Lorraine Evans Highlights Global Problem of Mesh Mess

Jane Akre
February 13, 2012

Press Release

For Immediate Release:

Monday, February 13, 2012

End our ‘human guinea pig’ hell

A TIRELESS campaigner (from the UK) is calling on surgeons to stop treating incontinent women as medical guinea pigs.

Currently, medics aim to cure stress urinary incontinence (SUI) by inserting a device known as trans-vaginal tension free tape (TVT), or trans-vaginal tape obturator (TVT-O and TOT), but both have left thousands of women, partially disabled and struggling to rebuild shattered lives.

Lorraine Evans, founder of support group, TVT Mum, insists there ARE alternatives to surgery, and that surgeons are keeping sufferers in the dark when it comes to spelling out potential dangers.

The TVT is made from polypropylene which is a petroleum coated piece of plastic mesh with serrated edges, designed to embed itself in the vaginal tissues, and support the urethra. It’s a permanent implant, but mesh-related complications, such as erosion, are not uncommon.

Mesh can erode into the bladder, bowel, urethra and vaginal wall, and this can occur on day one, or years later down the line. The TVT implants also shrink and harden, with pieces of mesh breaking away and migrating into surrounding tissues and organs.

Lorraine said: “Too many urologists, gynaecologists and obstetricians offer the TVT/Mesh medical device implants as their first choice treatment for stress incontinence, and even mild incontinence.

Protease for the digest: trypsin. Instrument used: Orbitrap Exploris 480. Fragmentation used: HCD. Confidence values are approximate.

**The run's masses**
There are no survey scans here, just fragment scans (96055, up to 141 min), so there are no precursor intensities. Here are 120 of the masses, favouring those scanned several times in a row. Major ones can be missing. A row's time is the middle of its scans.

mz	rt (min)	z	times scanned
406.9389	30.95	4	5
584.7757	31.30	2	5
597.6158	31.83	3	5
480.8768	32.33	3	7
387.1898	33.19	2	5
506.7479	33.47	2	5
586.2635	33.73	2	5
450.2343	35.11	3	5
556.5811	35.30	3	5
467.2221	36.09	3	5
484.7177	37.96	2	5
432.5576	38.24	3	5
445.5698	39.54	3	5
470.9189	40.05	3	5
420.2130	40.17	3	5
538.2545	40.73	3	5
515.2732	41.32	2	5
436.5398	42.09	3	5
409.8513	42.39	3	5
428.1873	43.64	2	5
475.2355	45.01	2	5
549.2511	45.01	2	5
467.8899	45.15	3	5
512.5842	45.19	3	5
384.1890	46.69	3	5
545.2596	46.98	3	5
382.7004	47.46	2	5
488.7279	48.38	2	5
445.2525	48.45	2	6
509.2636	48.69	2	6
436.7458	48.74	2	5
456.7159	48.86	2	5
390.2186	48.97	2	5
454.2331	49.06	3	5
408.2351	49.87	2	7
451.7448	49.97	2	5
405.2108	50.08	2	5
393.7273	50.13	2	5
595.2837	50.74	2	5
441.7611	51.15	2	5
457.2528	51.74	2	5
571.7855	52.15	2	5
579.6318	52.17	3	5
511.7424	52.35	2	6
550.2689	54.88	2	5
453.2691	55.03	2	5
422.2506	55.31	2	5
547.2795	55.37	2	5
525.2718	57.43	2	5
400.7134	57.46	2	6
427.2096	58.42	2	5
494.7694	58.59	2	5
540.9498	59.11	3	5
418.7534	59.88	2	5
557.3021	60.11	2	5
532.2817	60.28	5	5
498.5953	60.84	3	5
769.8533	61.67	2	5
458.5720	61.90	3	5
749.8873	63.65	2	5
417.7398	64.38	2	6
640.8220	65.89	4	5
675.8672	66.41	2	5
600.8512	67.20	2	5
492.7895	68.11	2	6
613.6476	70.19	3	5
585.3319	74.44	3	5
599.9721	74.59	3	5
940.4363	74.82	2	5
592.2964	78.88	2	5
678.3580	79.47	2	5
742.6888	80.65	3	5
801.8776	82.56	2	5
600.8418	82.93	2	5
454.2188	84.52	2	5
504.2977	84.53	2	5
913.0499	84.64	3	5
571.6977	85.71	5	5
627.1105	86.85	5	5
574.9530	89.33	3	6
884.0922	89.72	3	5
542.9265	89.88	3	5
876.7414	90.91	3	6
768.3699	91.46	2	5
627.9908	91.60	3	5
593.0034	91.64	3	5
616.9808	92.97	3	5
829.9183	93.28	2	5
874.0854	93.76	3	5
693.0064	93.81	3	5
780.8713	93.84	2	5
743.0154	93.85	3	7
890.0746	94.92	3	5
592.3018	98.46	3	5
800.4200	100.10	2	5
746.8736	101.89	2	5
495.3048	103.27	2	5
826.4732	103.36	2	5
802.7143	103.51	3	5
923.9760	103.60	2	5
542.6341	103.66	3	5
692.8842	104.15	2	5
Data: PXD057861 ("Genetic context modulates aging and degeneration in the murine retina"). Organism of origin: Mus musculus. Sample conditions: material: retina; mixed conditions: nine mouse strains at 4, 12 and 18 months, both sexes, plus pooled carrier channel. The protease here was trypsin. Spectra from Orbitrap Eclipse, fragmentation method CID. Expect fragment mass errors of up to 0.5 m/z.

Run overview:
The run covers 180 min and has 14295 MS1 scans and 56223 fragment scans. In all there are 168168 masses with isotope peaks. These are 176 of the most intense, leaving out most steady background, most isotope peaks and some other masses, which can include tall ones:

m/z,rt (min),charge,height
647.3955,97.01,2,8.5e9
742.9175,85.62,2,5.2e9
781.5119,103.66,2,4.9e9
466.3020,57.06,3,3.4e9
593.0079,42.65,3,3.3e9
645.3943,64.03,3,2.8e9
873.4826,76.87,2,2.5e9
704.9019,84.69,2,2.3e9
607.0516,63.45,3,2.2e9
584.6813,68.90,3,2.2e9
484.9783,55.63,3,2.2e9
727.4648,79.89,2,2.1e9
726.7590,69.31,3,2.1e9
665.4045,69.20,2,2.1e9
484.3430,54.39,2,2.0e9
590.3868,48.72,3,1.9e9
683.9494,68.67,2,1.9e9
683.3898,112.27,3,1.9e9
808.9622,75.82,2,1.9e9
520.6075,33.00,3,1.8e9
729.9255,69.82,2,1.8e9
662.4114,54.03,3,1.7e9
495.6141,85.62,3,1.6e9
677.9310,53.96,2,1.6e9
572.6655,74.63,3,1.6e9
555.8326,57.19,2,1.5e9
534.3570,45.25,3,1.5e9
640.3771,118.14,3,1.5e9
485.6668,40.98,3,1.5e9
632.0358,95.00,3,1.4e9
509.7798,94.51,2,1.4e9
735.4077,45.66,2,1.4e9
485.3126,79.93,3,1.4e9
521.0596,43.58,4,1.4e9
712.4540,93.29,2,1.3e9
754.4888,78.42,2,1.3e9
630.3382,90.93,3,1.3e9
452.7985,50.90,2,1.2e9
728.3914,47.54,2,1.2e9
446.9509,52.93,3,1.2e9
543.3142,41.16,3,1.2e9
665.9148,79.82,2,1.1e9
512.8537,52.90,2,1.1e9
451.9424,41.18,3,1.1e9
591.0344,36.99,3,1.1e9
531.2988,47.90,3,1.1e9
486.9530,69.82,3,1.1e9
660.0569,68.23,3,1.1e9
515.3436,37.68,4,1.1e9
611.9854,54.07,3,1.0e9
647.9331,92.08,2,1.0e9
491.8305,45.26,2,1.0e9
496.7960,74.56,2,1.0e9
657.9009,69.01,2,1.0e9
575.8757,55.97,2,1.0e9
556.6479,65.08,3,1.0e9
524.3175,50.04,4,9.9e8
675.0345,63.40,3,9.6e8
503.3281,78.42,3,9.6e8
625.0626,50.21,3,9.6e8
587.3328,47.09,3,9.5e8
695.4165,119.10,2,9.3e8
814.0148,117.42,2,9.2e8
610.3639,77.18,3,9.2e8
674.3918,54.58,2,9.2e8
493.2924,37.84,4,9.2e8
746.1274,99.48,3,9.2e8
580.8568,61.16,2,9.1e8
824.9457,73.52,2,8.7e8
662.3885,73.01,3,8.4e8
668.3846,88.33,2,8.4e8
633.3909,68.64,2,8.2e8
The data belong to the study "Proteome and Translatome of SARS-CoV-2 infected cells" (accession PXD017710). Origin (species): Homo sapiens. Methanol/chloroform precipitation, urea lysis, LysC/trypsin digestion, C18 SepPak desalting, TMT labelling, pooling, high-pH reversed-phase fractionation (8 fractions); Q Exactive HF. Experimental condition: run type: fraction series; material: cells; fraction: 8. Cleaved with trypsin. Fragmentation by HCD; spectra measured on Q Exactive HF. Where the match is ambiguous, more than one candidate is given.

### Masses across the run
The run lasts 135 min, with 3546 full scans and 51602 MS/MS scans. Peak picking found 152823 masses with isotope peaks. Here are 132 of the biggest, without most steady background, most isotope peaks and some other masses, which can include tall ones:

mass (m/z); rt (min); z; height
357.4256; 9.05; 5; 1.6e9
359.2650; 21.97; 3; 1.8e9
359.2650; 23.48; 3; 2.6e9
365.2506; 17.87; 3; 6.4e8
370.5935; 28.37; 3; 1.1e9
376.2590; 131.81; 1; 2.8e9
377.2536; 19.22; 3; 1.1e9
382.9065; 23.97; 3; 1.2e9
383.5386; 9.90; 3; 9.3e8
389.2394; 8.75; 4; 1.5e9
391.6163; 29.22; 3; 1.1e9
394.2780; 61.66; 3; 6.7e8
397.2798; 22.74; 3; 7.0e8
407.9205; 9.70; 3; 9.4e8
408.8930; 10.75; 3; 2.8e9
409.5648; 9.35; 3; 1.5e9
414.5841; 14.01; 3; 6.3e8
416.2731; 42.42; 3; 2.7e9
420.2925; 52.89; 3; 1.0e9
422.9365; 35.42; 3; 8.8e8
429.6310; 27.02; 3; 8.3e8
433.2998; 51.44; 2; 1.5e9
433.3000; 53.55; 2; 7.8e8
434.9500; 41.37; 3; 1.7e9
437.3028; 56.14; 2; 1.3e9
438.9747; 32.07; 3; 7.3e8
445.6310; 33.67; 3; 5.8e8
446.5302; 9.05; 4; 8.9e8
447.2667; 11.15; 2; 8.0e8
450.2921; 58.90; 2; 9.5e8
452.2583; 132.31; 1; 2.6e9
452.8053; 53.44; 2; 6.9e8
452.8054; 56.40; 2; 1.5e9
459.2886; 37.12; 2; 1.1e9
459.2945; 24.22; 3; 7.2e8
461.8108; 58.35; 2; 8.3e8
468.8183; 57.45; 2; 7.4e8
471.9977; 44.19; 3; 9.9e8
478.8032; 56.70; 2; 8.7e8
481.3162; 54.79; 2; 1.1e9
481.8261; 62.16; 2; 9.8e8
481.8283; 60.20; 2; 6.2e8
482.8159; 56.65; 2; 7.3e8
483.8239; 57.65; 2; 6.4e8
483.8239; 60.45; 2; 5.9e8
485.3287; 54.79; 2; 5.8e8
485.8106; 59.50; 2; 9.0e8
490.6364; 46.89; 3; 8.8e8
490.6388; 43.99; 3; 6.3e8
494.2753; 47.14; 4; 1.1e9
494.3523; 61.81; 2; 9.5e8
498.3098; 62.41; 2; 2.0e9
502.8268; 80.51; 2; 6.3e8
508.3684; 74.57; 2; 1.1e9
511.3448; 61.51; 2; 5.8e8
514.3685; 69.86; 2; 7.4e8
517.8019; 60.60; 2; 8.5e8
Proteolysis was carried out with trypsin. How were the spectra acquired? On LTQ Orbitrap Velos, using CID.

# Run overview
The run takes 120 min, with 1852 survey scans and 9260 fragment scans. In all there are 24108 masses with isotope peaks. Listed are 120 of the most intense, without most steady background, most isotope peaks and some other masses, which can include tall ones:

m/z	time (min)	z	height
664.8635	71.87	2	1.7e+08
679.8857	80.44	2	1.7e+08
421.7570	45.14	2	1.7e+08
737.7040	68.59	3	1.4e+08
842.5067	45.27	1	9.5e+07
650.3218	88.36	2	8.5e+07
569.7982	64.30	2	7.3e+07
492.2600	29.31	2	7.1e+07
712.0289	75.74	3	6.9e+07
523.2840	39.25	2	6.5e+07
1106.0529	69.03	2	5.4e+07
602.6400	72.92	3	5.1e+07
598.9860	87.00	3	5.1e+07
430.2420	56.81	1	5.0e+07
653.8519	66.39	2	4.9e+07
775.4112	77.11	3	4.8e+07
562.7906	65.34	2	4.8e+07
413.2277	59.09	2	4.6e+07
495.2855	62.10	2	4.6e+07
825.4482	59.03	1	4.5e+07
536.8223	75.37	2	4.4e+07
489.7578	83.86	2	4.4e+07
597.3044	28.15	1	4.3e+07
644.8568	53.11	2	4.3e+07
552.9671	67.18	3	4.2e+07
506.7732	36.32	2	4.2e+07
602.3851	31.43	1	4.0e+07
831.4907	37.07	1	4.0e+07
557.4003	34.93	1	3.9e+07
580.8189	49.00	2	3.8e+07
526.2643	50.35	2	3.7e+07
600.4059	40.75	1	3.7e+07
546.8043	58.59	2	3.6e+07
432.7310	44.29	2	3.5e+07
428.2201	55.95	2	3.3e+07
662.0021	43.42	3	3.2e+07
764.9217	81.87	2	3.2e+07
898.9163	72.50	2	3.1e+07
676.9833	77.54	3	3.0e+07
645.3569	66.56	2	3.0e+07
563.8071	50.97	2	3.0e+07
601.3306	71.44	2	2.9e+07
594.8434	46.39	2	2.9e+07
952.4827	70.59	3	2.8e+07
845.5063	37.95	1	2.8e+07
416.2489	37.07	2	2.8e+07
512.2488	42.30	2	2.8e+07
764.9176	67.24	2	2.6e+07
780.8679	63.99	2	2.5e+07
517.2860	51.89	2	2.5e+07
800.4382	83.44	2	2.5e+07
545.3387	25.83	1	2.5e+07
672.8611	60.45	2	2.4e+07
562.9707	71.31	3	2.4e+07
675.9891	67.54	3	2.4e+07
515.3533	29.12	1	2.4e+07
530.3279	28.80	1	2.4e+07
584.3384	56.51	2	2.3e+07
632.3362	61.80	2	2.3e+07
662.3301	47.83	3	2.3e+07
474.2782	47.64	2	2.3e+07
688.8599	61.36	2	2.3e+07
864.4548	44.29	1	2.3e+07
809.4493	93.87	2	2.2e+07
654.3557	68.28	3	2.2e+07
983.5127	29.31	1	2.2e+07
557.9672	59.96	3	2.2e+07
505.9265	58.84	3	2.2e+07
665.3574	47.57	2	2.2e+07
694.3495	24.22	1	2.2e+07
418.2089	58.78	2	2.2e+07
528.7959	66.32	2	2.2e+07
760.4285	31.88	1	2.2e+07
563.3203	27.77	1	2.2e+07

“TVT Mum is of the mind that they should be offering non-surgical options in the first instance.

“Consultants make it sound like a Utopian solution for SUI by describing the TVT as a ‘piece of tape’ to hold up the urethra. It’s ‘sold’ as minimally invasive surgery with a day or overnight stay in hospital at worse.

“I can assure you this is far from an accurate description.”

Stress incontinence is an involuntary voiding of urine caused by coughing, sneezing, laughing, running or lifting, which can be sufficient to place enough stress on the bladder to cause leakage, since the sphincter muscle of the bladder has been weakened.

The treatment offered will depend on the scale of a patient’s incontinence and severity of symptoms. On the majority of occasions, surgical intervention is unnecessary.

Medical devices for (SUI) and flat graft surgical mesh for pelvic organ prolapse and hernias have caused insurmountable damage to the health and quality of life of so many women and men.

In 2005, Lorraine had mild stress incontinence and was offered TVT implant surgery. As a consequence, she suffered a pulmonary embolus and collapsed lung the following day and has been in and out of hospital ever since.

She said: “Women who have been affected by a TVT implant suffer on a daily basis and when problems arise they return to their surgeons for help. It's not unusual, for the surgeon to deny such a problem exists and refer patients onto another surgeon.